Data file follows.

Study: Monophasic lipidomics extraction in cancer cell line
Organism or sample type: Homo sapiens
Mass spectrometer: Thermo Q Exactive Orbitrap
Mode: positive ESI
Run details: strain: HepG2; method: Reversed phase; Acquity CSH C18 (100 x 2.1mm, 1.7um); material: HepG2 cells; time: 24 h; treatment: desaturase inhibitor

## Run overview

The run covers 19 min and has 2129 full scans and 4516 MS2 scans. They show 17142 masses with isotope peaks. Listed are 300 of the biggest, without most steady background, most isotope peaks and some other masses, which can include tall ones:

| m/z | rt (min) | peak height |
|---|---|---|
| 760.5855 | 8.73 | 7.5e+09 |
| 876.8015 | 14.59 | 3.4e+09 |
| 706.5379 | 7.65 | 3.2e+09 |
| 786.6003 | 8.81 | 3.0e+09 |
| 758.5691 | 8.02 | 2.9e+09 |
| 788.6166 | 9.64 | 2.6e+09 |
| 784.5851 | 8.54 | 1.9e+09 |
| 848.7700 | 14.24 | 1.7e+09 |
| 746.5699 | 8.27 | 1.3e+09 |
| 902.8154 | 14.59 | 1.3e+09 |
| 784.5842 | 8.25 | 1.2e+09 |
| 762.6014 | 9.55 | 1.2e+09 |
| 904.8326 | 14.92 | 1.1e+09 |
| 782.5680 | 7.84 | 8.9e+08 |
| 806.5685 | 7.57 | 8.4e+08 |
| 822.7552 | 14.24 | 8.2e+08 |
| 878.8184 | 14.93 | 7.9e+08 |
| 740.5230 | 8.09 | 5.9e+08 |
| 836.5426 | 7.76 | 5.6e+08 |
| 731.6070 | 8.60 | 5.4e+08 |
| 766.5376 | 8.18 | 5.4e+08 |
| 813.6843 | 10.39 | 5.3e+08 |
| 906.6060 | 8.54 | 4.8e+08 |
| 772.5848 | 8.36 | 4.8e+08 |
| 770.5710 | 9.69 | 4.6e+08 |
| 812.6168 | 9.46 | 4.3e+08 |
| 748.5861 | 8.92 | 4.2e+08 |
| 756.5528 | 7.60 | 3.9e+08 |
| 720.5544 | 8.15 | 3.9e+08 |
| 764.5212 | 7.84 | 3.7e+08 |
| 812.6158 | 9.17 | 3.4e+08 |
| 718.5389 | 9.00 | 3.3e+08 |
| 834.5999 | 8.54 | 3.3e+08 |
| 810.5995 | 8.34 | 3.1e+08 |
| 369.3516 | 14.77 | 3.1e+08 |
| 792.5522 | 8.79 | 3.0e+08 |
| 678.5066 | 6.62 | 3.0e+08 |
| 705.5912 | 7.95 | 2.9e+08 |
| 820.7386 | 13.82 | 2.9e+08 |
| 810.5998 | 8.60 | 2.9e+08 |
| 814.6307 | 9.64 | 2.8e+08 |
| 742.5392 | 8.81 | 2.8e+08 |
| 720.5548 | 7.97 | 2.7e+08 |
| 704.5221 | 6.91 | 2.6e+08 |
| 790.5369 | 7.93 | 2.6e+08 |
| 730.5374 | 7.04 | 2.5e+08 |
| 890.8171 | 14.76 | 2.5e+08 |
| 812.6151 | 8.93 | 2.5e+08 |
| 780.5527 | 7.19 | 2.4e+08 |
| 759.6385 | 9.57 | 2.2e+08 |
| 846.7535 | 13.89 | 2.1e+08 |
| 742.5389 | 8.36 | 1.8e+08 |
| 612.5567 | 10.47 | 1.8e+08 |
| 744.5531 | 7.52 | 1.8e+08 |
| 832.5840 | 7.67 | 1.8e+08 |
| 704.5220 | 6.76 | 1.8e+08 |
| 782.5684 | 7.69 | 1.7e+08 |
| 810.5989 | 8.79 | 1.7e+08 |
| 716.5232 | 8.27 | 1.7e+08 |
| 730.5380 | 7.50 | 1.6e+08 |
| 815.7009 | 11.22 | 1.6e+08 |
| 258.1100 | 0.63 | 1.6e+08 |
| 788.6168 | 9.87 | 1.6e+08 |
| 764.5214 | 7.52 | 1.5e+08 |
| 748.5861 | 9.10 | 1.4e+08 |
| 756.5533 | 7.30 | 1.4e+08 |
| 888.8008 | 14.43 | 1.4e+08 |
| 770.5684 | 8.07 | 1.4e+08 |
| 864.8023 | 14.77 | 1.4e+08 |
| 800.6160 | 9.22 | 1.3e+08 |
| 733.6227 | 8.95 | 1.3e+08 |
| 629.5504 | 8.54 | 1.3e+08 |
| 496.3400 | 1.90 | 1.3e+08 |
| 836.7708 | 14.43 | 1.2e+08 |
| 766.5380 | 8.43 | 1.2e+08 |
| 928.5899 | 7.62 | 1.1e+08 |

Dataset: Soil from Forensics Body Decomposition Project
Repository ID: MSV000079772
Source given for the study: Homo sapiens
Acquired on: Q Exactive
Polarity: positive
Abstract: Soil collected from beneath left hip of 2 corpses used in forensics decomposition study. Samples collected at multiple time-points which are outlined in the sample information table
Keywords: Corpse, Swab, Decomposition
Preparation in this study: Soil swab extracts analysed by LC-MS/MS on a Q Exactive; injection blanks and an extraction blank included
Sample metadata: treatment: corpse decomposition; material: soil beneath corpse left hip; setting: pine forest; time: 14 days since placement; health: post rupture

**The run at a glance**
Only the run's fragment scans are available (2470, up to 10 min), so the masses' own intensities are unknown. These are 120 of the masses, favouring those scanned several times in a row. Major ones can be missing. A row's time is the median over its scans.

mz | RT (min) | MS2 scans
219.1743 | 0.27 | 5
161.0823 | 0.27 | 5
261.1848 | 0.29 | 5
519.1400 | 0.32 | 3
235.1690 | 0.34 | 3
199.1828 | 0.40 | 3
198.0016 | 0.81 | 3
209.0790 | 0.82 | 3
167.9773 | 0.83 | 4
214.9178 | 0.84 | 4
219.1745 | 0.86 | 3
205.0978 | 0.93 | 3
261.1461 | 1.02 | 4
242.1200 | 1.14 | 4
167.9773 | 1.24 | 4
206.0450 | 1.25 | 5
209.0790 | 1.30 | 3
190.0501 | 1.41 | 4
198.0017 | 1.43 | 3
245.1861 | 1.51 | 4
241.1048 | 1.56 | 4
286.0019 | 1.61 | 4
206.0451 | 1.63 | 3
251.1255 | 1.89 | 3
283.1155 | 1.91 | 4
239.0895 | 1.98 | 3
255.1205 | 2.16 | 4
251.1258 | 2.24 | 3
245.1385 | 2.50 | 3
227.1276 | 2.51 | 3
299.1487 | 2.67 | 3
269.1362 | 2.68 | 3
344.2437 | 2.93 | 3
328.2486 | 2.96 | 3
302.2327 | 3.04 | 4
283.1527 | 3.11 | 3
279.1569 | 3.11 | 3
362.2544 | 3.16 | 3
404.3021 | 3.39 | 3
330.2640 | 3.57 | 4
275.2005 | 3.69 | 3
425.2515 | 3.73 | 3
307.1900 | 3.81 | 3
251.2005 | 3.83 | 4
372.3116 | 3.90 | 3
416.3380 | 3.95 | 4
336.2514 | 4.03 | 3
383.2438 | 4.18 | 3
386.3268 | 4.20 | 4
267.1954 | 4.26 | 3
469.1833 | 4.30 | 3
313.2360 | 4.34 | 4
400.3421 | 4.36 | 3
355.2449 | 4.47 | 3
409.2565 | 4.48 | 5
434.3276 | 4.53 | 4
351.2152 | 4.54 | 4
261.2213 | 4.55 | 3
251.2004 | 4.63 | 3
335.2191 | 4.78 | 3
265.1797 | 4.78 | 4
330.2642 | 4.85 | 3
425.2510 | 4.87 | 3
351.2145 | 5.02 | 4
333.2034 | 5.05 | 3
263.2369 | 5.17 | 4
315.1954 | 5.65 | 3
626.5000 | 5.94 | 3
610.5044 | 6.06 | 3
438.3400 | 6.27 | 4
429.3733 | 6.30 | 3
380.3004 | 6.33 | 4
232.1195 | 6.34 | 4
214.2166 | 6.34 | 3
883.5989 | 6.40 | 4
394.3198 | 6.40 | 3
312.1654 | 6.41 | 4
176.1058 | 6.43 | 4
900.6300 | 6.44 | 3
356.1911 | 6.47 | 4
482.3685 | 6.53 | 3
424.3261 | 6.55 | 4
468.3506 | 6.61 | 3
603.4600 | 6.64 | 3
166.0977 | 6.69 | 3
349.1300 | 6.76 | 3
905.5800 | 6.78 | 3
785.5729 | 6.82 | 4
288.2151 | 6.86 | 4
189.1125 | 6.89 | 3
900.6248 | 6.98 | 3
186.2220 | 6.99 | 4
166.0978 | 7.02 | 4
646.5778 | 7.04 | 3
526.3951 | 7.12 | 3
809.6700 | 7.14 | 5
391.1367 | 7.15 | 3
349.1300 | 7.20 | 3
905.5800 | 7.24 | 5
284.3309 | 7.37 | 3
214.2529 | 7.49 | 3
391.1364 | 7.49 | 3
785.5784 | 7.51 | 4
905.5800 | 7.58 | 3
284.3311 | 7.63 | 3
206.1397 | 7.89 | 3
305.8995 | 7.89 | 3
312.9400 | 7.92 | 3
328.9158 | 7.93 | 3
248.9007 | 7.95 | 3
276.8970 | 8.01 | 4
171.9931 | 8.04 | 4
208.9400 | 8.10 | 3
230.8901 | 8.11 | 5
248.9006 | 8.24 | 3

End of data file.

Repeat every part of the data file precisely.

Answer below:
Study: Monophasic lipidomics extraction in cancer cell line
Organism or sample type: Homo sapiens
Mass spectrometer: Thermo Q Exactive Orbitrap
Mode: positive ESI
Run details: strain: HepG2; method: Reversed phase; Acquity CSH C18 (100 x 2.1mm, 1.7um); material: HepG2 cells; time: 24 h; treatment: desaturase inhibitor

## Run overview

The run covers 19 min and has 2129 full scans and 4516 MS2 scans. They show 17142 masses with isotope peaks. Listed are 300 of the biggest, without most steady background, most isotope peaks and some other masses, which can include tall ones:

| m/z | rt (min) | peak height |
|---|---|---|
| 760.5855 | 8.73 | 7.5e+09 |
| 876.8015 | 14.59 | 3.4e+09 |
| 706.5379 | 7.65 | 3.2e+09 |
| 786.6003 | 8.81 | 3.0e+09 |
| 758.5691 | 8.02 | 2.9e+09 |
| 788.6166 | 9.64 | 2.6e+09 |
| 784.5851 | 8.54 | 1.9e+09 |
| 848.7700 | 14.24 | 1.7e+09 |
| 746.5699 | 8.27 | 1.3e+09 |
| 902.8154 | 14.59 | 1.3e+09 |
| 784.5842 | 8.25 | 1.2e+09 |
| 762.6014 | 9.55 | 1.2e+09 |
| 904.8326 | 14.92 | 1.1e+09 |
| 782.5680 | 7.84 | 8.9e+08 |
| 806.5685 | 7.57 | 8.4e+08 |
| 822.7552 | 14.24 | 8.2e+08 |
| 878.8184 | 14.93 | 7.9e+08 |
| 740.5230 | 8.09 | 5.9e+08 |
| 836.5426 | 7.76 | 5.6e+08 |
| 731.6070 | 8.60 | 5.4e+08 |
| 766.5376 | 8.18 | 5.4e+08 |
| 813.6843 | 10.39 | 5.3e+08 |
| 906.6060 | 8.54 | 4.8e+08 |
| 772.5848 | 8.36 | 4.8e+08 |
| 770.5710 | 9.69 | 4.6e+08 |
| 812.6168 | 9.46 | 4.3e+08 |
| 748.5861 | 8.92 | 4.2e+08 |
| 756.5528 | 7.60 | 3.9e+08 |
| 720.5544 | 8.15 | 3.9e+08 |
| 764.5212 | 7.84 | 3.7e+08 |
| 812.6158 | 9.17 | 3.4e+08 |
| 718.5389 | 9.00 | 3.3e+08 |
| 834.5999 | 8.54 | 3.3e+08 |
| 810.5995 | 8.34 | 3.1e+08 |
| 369.3516 | 14.77 | 3.1e+08 |
| 792.5522 | 8.79 | 3.0e+08 |
| 678.5066 | 6.62 | 3.0e+08 |
| 705.5912 | 7.95 | 2.9e+08 |
| 820.7386 | 13.82 | 2.9e+08 |
| 810.5998 | 8.60 | 2.9e+08 |
| 814.6307 | 9.64 | 2.8e+08 |
| 742.5392 | 8.81 | 2.8e+08 |
| 720.5548 | 7.97 | 2.7e+08 |
| 704.5221 | 6.91 | 2.6e+08 |
| 790.5369 | 7.93 | 2.6e+08 |
| 730.5374 | 7.04 | 2.5e+08 |
| 890.8171 | 14.76 | 2.5e+08 |
| 812.6151 | 8.93 | 2.5e+08 |
| 780.5527 | 7.19 | 2.4e+08 |
| 759.6385 | 9.57 | 2.2e+08 |
| 846.7535 | 13.89 | 2.1e+08 |
| 742.5389 | 8.36 | 1.8e+08 |
| 612.5567 | 10.47 | 1.8e+08 |
| 744.5531 | 7.52 | 1.8e+08 |
| 832.5840 | 7.67 | 1.8e+08 |
| 704.5220 | 6.76 | 1.8e+08 |
| 782.5684 | 7.69 | 1.7e+08 |
| 810.5989 | 8.79 | 1.7e+08 |
| 716.5232 | 8.27 | 1.7e+08 |
| 730.5380 | 7.50 | 1.6e+08 |
| 815.7009 | 11.22 | 1.6e+08 |
| 258.1100 | 0.63 | 1.6e+08 |
| 788.6168 | 9.87 | 1.6e+08 |
| 764.5214 | 7.52 | 1.5e+08 |
| 748.5861 | 9.10 | 1.4e+08 |
| 756.5533 | 7.30 | 1.4e+08 |
| 888.8008 | 14.43 | 1.4e+08 |
| 770.5684 | 8.07 | 1.4e+08 |
| 864.8023 | 14.77 | 1.4e+08 |
| 800.6160 | 9.22 | 1.3e+08 |
| 733.6227 | 8.95 | 1.3e+08 |
| 629.5504 | 8.54 | 1.3e+08 |
| 496.3400 | 1.90 | 1.3e+08 |
| 836.7708 | 14.43 | 1.2e+08 |
| 766.5380 | 8.43 | 1.2e+08 |
| 928.5899 | 7.62 | 1.1e+08 |

Dataset: Soil from Forensics Body Decomposition Project
Repository ID: MSV000079772
Source given for the study: Homo sapiens
Acquired on: Q Exactive
Polarity: positive
Abstract: Soil collected from beneath left hip of 2 corpses used in forensics decomposition study. Samples collected at multiple time-points which are outlined in the sample information table
Keywords: Corpse, Swab, Decomposition
Preparation in this study: Soil swab extracts analysed by LC-MS/MS on a Q Exactive; injection blanks and an extraction blank included
Sample metadata: treatment: corpse decomposition; material: soil beneath corpse left hip; setting: pine forest; time: 14 days since placement; health: post rupture

**The run at a glance**
Only the run's fragment scans are available (2470, up to 10 min), so the masses' own intensities are unknown. These are 120 of the masses, favouring those scanned several times in a row. Major ones can be missing. A row's time is the median over its scans.

mz | RT (min) | MS2 scans
219.1743 | 0.27 | 5
161.0823 | 0.27 | 5
261.1848 | 0.29 | 5
519.1400 | 0.32 | 3
235.1690 | 0.34 | 3
199.1828 | 0.40 | 3
198.0016 | 0.81 | 3
209.0790 | 0.82 | 3
167.9773 | 0.83 | 4
214.9178 | 0.84 | 4
219.1745 | 0.86 | 3
205.0978 | 0.93 | 3
261.1461 | 1.02 | 4
242.1200 | 1.14 | 4
167.9773 | 1.24 | 4
206.0450 | 1.25 | 5
209.0790 | 1.30 | 3
190.0501 | 1.41 | 4
198.0017 | 1.43 | 3
245.1861 | 1.51 | 4
241.1048 | 1.56 | 4
286.0019 | 1.61 | 4
206.0451 | 1.63 | 3
251.1255 | 1.89 | 3
283.1155 | 1.91 | 4
239.0895 | 1.98 | 3
255.1205 | 2.16 | 4
251.1258 | 2.24 | 3
245.1385 | 2.50 | 3
227.1276 | 2.51 | 3
299.1487 | 2.67 | 3
269.1362 | 2.68 | 3
344.2437 | 2.93 | 3
328.2486 | 2.96 | 3
302.2327 | 3.04 | 4
283.1527 | 3.11 | 3
279.1569 | 3.11 | 3
362.2544 | 3.16 | 3
404.3021 | 3.39 | 3
330.2640 | 3.57 | 4
275.2005 | 3.69 | 3
425.2515 | 3.73 | 3
307.1900 | 3.81 | 3
251.2005 | 3.83 | 4
372.3116 | 3.90 | 3
416.3380 | 3.95 | 4
336.2514 | 4.03 | 3
383.2438 | 4.18 | 3
386.3268 | 4.20 | 4
267.1954 | 4.26 | 3
469.1833 | 4.30 | 3
313.2360 | 4.34 | 4
400.3421 | 4.36 | 3
355.2449 | 4.47 | 3
409.2565 | 4.48 | 5
434.3276 | 4.53 | 4
351.2152 | 4.54 | 4
261.2213 | 4.55 | 3
251.2004 | 4.63 | 3
335.2191 | 4.78 | 3
265.1797 | 4.78 | 4
330.2642 | 4.85 | 3
425.2510 | 4.87 | 3
351.2145 | 5.02 | 4
333.2034 | 5.05 | 3
263.2369 | 5.17 | 4
315.1954 | 5.65 | 3
626.5000 | 5.94 | 3
610.5044 | 6.06 | 3
438.3400 | 6.27 | 4
429.3733 | 6.30 | 3
380.3004 | 6.33 | 4
232.1195 | 6.34 | 4
214.2166 | 6.34 | 3
883.5989 | 6.40 | 4
394.3198 | 6.40 | 3
312.1654 | 6.41 | 4
176.1058 | 6.43 | 4
900.6300 | 6.44 | 3
356.1911 | 6.47 | 4
482.3685 | 6.53 | 3
424.3261 | 6.55 | 4
468.3506 | 6.61 | 3
603.4600 | 6.64 | 3
166.0977 | 6.69 | 3
349.1300 | 6.76 | 3
905.5800 | 6.78 | 3
785.5729 | 6.82 | 4
288.2151 | 6.86 | 4
189.1125 | 6.89 | 3
900.6248 | 6.98 | 3
186.2220 | 6.99 | 4
166.0978 | 7.02 | 4
646.5778 | 7.04 | 3
526.3951 | 7.12 | 3
809.6700 | 7.14 | 5
391.1367 | 7.15 | 3
349.1300 | 7.20 | 3
905.5800 | 7.24 | 5
284.3309 | 7.37 | 3
214.2529 | 7.49 | 3
391.1364 | 7.49 | 3
785.5784 | 7.51 | 4
905.5800 | 7.58 | 3
284.3311 | 7.63 | 3
206.1397 | 7.89 | 3
305.8995 | 7.89 | 3
312.9400 | 7.92 | 3
328.9158 | 7.93 | 3
248.9007 | 7.95 | 3
276.8970 | 8.01 | 4
171.9931 | 8.04 | 4
208.9400 | 8.10 | 3
230.8901 | 8.11 | 5
248.9006 | 8.24 | 3